Steve studied at the then Chester College from 1969-72. In between playing for the College Table-Tennis team for three years, and generally supporting all the various College sports teams, he qualified as a Secondary School Teacher in History and Maths. In this week’s blog post, Steve tells us about a chance meeting at the Alumni office which led to a fascinating research project into World War One.
“Who would have thought that after leaving Chester Teacher Training College in 1972 that I would be back 45 years later? But more of that in a moment.
“As a History main student under Mr. Scarfe and Dr. Driver, studying modern American history and the Emperor Charlemagne in medieval France, I decided to start my teaching career specialising in my subsidiary subject of Maths. The reason being that we were introduced to a modern invention of the time, the computer, and were taught the joys of computer programming. We had access to one paper-tape based terminal housed in a small area outside a science lab, which needed a key from the bursar to access it.
“So began a career of over 42 years teaching Computer Studies in 1972 (without a computer!), which then transformed into Information Technology, and recently back again to Computer Science teaching the same topics as I did in 1972 – computer programming or coding as it now likes to be called! Everything eventually turns full circle in education.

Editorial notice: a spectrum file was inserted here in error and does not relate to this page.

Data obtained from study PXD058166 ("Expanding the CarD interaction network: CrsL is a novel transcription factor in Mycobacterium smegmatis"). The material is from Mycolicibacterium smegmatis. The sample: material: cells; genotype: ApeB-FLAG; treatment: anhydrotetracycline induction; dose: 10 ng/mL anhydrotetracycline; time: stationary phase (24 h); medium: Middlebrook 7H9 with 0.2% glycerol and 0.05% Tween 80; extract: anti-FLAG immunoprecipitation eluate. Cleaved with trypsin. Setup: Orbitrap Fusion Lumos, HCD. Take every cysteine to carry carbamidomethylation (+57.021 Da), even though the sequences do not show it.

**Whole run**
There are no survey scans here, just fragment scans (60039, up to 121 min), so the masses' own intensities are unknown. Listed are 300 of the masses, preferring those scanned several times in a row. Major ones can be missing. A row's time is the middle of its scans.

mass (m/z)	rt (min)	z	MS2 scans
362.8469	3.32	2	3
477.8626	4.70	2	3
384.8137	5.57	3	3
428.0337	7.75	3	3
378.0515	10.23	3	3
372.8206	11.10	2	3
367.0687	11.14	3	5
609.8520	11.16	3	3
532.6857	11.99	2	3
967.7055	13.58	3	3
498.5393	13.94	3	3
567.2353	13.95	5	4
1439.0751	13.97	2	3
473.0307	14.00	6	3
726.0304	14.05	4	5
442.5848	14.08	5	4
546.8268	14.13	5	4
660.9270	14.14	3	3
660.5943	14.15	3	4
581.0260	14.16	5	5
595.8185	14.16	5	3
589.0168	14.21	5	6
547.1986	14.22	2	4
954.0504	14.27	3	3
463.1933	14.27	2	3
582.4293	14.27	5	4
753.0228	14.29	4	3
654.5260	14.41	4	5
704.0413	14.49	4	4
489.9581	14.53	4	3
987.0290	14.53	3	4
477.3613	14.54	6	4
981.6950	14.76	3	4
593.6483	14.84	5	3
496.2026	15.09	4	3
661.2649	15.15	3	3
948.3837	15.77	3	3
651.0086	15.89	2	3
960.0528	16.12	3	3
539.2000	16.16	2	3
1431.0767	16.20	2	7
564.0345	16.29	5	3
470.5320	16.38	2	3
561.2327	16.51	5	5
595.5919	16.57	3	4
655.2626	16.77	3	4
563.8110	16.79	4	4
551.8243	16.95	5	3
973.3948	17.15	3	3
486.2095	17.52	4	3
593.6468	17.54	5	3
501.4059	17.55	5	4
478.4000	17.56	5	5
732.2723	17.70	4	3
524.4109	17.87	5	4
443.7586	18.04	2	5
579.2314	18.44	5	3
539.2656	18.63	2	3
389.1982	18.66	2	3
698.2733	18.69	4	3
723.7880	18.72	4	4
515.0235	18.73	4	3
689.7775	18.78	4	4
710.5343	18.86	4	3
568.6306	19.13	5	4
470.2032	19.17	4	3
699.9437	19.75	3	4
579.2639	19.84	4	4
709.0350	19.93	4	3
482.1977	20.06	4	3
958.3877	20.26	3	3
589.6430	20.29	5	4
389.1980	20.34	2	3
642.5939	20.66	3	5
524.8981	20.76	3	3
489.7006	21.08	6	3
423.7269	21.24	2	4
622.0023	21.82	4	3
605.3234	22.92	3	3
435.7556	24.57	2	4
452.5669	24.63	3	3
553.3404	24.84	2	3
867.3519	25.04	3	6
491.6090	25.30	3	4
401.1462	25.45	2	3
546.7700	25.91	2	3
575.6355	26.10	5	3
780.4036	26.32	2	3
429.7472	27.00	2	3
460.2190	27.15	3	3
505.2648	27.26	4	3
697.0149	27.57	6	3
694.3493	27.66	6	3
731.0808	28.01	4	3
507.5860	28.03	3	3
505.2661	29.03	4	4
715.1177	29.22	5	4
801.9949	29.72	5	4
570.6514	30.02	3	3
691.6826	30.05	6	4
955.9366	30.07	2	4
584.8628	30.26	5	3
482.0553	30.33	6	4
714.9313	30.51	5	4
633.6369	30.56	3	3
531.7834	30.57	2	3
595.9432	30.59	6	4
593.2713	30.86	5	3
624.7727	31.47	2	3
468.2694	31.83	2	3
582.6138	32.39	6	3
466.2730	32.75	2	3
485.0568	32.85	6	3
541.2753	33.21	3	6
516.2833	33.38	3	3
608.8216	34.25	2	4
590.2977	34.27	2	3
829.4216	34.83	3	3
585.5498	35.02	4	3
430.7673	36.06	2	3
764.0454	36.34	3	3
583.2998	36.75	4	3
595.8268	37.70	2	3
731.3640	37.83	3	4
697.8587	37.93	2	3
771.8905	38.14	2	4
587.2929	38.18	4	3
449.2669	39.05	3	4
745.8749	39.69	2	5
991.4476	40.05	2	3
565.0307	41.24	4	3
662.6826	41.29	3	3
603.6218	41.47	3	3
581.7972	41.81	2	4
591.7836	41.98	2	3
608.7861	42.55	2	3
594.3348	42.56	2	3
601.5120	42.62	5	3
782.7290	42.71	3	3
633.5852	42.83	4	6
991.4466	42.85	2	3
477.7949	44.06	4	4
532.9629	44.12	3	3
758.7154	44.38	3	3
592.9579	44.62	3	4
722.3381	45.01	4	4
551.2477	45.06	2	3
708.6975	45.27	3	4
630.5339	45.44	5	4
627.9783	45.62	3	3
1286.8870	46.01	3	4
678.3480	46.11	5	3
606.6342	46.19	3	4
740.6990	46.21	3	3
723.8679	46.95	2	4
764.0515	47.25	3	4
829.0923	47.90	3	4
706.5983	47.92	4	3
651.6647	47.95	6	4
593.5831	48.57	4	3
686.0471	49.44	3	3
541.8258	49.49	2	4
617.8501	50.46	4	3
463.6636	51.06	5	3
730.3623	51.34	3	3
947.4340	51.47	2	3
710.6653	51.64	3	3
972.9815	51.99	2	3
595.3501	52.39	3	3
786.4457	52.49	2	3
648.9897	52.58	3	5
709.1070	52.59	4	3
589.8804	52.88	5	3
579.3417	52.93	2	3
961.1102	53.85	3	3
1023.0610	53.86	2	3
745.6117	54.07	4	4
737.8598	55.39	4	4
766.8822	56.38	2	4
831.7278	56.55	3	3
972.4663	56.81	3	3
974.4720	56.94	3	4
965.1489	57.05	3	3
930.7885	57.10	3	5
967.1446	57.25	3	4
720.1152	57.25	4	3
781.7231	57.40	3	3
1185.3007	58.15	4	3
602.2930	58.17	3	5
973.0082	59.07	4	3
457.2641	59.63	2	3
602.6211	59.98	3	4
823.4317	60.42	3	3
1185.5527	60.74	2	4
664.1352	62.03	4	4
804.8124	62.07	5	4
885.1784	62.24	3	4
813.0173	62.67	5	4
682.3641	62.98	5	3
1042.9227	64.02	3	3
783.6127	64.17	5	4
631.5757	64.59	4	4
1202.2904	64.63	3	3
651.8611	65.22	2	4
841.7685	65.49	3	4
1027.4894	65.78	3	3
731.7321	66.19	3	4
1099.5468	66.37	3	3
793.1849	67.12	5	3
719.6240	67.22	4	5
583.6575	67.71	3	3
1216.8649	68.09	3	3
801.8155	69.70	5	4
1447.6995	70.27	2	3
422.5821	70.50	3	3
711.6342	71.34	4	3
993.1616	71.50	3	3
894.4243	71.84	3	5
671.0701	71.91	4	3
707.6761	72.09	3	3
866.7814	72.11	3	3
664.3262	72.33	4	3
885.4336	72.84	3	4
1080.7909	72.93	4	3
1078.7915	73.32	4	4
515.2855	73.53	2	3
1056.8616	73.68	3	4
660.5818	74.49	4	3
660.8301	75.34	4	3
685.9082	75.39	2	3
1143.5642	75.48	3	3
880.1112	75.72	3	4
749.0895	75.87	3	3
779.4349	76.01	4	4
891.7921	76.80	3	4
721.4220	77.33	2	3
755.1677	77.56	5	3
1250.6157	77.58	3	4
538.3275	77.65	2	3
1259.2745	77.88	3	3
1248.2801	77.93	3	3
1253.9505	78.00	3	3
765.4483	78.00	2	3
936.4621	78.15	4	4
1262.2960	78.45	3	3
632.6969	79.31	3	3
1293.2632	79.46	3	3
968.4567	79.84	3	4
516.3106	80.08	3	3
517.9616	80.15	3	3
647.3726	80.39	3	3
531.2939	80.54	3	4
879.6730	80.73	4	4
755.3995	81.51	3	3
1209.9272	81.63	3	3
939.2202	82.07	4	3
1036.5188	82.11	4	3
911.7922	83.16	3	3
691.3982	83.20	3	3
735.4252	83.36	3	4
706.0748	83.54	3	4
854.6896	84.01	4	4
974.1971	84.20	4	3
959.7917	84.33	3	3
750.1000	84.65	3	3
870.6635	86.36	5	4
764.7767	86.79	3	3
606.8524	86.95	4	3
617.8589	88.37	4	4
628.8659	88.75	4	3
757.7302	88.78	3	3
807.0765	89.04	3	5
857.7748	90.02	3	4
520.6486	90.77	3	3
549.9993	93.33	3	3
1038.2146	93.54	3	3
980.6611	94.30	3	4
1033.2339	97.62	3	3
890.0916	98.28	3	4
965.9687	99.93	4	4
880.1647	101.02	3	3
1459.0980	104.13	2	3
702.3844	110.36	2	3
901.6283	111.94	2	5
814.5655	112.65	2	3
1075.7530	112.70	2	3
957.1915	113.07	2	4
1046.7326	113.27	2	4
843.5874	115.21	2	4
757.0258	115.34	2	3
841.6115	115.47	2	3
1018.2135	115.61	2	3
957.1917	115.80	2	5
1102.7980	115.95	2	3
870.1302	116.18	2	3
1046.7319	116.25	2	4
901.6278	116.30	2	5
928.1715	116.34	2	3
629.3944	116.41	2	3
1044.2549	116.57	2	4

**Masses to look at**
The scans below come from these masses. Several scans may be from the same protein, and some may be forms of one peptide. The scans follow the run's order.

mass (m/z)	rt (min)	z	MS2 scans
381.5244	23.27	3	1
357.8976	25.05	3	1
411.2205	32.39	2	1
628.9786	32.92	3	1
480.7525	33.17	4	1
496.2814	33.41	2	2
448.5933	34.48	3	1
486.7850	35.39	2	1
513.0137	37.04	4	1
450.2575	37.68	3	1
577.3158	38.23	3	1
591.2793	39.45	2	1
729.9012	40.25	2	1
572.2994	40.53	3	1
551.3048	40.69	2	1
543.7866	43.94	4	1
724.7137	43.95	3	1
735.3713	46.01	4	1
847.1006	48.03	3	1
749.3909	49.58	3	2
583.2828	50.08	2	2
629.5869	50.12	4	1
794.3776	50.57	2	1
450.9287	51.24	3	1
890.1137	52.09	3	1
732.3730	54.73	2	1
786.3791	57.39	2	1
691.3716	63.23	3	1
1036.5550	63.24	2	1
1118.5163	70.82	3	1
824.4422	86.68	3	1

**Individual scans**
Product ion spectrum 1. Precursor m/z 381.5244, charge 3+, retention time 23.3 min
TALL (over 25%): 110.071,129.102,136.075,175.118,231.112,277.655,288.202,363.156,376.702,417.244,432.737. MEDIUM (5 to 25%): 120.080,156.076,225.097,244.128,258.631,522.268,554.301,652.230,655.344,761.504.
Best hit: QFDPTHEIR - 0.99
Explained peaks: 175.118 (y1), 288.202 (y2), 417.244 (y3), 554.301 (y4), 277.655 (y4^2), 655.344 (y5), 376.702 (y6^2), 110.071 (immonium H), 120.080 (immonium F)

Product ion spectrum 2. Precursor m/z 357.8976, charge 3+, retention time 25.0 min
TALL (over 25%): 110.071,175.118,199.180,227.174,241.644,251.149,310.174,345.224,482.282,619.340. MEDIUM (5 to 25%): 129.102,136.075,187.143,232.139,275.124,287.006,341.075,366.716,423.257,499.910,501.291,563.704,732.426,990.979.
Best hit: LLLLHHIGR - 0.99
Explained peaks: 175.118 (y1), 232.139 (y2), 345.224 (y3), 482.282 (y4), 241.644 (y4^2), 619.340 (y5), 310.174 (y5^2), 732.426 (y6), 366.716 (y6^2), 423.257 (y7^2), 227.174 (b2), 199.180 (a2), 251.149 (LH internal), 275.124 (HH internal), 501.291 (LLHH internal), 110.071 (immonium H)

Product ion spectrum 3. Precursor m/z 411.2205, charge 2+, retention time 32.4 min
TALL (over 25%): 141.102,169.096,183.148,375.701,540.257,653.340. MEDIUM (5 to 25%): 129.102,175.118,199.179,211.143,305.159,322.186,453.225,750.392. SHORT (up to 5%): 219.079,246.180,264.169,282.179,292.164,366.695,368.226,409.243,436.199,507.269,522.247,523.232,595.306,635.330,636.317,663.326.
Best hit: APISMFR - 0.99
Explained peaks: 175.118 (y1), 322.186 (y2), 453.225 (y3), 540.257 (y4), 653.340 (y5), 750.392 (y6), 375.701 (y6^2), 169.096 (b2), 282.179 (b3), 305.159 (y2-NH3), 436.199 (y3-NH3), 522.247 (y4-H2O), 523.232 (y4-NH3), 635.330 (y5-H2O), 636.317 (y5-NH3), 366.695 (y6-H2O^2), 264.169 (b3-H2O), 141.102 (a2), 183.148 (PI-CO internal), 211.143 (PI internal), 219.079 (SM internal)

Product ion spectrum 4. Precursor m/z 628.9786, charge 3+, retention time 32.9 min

“Throughout that time, the two subjects came together in my personal life with my interest in family history. Being able to search huge databases remotely by computer made compiling my family tree much easier than it would have been having to trample around old graveyards! Unfortunately, unlike the celebrities on “Who Do You Think You Are?”, I am not related to royalty or have roots in far flung posts of the British Empire, but rather relatives who ended up in a workhouse having become bankrupt from a failed butcher’s business in 1902, to a distant cousin who became a teacher in London at the turn of the century and ended up flying balloons over France in WW1 on recognisance. And that is where my interest in World War One began.
“Fast forward to a couple of years ago and a casual visit to the Alumni website. After exchanging emails with Fiona (the Alumni and Development manager), I paid a visit to my old college (it will always be Chester College to me), and was given the guided tour – good job it was guided as I never would have recognised the place now. What happened to the new Bernard de Bunsen centre? and the Rugby pitches etc.? As part of the tour, we went into the chapel and Fiona pointed out the memorial to 77 former students of the college who had lost their lives during the First World War. There and then was the meeting of two minds: “Would you be interested in researching into the lives of the names on the memorial?” asked Fiona – “yes of course” I replied.